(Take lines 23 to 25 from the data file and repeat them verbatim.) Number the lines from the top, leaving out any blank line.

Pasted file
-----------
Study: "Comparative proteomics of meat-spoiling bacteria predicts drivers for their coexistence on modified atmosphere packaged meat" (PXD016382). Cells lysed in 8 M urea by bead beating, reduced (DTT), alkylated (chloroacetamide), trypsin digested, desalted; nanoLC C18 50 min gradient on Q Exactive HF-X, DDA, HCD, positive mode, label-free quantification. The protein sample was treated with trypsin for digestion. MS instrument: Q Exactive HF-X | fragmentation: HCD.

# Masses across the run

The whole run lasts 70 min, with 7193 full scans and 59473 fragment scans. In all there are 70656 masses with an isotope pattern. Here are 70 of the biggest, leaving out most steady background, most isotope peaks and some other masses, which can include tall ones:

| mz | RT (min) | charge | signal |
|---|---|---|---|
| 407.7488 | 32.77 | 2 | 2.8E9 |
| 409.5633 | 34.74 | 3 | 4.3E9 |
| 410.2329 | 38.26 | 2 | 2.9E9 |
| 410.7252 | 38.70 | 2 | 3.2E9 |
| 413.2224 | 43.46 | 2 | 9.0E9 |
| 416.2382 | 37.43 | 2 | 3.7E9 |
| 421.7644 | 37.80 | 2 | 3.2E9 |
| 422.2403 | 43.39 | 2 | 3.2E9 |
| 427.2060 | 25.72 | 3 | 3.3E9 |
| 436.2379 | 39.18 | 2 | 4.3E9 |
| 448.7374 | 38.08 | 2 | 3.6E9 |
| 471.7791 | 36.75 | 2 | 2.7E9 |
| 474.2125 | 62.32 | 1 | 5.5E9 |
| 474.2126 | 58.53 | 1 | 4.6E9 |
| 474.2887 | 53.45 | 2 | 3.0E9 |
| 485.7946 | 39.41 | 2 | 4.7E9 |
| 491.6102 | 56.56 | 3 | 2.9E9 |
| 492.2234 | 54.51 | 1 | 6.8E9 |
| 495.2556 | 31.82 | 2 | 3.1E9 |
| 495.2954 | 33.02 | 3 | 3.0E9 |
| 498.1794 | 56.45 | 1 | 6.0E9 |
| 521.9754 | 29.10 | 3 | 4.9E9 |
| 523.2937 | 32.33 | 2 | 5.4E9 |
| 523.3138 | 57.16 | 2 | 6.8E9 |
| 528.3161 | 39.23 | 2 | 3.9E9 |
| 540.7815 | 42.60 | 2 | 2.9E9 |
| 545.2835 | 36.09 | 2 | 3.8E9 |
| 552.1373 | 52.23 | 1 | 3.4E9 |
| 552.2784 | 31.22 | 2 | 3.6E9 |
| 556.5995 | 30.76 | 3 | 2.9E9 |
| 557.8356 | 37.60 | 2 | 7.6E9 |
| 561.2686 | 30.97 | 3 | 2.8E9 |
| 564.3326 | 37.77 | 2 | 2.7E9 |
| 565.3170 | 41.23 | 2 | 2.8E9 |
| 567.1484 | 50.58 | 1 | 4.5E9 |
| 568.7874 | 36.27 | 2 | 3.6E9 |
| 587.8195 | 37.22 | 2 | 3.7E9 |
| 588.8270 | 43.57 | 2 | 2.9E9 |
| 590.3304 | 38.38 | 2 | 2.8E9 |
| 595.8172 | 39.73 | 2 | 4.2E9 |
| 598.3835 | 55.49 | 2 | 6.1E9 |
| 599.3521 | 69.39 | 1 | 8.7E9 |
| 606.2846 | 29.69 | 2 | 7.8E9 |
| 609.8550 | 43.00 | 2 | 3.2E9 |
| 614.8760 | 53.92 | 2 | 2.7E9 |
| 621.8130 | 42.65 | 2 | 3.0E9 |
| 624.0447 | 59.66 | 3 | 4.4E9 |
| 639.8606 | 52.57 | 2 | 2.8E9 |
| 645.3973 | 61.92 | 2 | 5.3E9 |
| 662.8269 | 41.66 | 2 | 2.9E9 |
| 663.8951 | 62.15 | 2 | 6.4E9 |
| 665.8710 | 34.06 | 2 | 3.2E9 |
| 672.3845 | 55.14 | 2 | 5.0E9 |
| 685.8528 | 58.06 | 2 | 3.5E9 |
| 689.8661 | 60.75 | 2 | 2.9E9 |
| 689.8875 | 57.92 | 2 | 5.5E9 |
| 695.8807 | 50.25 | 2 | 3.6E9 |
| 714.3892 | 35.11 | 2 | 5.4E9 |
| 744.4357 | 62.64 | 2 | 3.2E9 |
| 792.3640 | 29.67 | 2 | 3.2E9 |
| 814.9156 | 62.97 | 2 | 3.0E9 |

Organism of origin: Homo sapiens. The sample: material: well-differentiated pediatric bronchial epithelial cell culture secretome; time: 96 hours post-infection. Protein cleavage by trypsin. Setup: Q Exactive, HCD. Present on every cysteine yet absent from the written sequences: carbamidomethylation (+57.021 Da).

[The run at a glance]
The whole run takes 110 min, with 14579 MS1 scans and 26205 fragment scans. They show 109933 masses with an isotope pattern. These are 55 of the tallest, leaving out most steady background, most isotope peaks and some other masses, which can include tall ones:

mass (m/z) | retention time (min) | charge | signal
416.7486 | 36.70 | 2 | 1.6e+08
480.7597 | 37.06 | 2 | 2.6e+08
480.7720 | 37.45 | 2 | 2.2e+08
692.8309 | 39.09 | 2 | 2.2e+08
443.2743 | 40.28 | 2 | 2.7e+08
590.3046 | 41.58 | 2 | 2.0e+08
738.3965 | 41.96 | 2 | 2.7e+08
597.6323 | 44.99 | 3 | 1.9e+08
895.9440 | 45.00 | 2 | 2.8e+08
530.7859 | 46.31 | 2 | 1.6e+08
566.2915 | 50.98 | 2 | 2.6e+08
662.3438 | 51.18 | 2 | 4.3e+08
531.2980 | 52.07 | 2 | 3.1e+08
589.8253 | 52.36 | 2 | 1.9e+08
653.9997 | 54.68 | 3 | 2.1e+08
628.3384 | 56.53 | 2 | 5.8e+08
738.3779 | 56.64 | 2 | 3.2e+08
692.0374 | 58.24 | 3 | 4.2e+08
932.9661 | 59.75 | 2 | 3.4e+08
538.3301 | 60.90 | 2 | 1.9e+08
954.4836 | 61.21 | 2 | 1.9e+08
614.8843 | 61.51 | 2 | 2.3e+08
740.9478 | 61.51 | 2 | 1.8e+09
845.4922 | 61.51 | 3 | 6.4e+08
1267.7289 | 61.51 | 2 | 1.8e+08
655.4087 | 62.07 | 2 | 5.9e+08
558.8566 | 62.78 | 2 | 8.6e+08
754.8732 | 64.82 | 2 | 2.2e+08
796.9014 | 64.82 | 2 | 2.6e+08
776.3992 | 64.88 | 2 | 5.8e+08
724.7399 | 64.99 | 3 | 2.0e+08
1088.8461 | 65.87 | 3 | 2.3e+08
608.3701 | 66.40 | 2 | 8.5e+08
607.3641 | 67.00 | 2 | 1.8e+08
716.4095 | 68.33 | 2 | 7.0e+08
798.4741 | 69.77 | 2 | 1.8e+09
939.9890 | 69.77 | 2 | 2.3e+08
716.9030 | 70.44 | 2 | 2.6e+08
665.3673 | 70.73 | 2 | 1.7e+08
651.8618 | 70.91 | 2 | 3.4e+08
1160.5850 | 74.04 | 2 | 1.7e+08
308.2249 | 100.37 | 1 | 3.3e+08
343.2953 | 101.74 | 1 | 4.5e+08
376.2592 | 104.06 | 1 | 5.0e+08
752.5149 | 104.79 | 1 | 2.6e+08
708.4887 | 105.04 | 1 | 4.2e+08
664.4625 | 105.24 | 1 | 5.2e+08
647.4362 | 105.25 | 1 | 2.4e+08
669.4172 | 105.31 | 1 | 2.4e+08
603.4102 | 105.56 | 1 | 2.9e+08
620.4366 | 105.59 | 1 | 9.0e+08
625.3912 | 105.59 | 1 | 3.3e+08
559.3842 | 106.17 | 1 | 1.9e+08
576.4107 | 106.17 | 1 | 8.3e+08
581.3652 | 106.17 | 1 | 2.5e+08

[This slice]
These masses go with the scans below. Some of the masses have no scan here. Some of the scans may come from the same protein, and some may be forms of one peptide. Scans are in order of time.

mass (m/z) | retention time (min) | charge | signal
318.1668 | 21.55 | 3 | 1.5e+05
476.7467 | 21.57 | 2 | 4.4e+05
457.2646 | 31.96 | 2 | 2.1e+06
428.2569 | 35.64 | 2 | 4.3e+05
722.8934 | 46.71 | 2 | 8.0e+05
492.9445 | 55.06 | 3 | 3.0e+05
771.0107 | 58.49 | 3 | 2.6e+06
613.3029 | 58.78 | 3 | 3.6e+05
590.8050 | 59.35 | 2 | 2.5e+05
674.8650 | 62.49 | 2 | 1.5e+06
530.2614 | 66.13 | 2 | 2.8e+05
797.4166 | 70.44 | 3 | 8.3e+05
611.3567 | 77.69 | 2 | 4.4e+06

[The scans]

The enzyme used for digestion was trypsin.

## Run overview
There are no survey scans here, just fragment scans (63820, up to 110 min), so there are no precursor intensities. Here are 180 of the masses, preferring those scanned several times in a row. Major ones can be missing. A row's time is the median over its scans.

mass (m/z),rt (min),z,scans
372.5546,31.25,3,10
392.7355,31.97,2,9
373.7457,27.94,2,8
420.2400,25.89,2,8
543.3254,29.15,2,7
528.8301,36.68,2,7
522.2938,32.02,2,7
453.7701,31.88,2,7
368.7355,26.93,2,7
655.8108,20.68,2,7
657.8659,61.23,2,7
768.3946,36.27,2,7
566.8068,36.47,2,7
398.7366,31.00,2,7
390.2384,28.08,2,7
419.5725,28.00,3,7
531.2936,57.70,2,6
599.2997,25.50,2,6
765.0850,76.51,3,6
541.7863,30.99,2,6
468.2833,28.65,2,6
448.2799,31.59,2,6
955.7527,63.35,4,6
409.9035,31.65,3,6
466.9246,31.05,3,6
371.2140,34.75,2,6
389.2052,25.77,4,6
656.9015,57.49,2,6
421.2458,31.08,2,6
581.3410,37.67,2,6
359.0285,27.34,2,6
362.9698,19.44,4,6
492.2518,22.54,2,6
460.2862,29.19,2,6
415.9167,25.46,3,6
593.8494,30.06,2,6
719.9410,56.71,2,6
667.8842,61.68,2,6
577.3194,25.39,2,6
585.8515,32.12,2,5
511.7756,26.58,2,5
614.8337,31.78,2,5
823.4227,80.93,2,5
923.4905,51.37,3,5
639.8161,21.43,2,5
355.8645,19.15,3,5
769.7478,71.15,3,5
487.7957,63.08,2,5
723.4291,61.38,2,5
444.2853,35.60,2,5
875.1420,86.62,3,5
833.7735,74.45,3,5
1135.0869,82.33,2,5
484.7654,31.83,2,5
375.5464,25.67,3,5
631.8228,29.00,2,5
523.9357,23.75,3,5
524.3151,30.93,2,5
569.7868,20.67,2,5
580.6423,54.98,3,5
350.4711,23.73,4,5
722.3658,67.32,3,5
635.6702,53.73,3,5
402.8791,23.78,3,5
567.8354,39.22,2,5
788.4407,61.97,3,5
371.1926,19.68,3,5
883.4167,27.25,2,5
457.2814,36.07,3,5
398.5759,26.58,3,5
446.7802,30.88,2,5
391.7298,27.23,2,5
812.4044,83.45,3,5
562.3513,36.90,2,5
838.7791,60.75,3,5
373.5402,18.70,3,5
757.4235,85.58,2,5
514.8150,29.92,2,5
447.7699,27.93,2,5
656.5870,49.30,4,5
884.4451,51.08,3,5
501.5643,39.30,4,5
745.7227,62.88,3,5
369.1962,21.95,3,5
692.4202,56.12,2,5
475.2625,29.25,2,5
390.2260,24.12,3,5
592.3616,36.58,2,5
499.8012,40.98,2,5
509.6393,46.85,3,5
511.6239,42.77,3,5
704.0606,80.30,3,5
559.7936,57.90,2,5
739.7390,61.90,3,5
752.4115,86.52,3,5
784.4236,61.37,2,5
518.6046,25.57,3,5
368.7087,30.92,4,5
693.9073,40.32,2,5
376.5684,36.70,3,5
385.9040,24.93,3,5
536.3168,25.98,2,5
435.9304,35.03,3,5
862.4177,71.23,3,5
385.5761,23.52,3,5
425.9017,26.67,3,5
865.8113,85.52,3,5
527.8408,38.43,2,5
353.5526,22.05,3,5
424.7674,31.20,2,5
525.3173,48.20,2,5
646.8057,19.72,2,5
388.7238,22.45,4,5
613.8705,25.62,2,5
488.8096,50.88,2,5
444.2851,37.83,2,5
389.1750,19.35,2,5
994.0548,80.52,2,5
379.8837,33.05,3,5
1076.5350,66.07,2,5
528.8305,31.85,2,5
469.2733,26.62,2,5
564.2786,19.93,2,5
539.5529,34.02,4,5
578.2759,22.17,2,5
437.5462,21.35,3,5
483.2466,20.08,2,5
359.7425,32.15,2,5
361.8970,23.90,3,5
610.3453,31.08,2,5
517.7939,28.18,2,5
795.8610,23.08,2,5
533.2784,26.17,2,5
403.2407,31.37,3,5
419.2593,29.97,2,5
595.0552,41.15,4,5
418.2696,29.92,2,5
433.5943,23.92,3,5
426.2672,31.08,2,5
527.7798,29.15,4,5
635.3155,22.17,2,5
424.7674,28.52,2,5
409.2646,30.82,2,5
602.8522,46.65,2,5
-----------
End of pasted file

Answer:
| 492.2234 | 54.51 | 1 | 6.8E9 |
| 495.2556 | 31.82 | 2 | 3.1E9 |
| 495.2954 | 33.02 | 3 | 3.0E9 |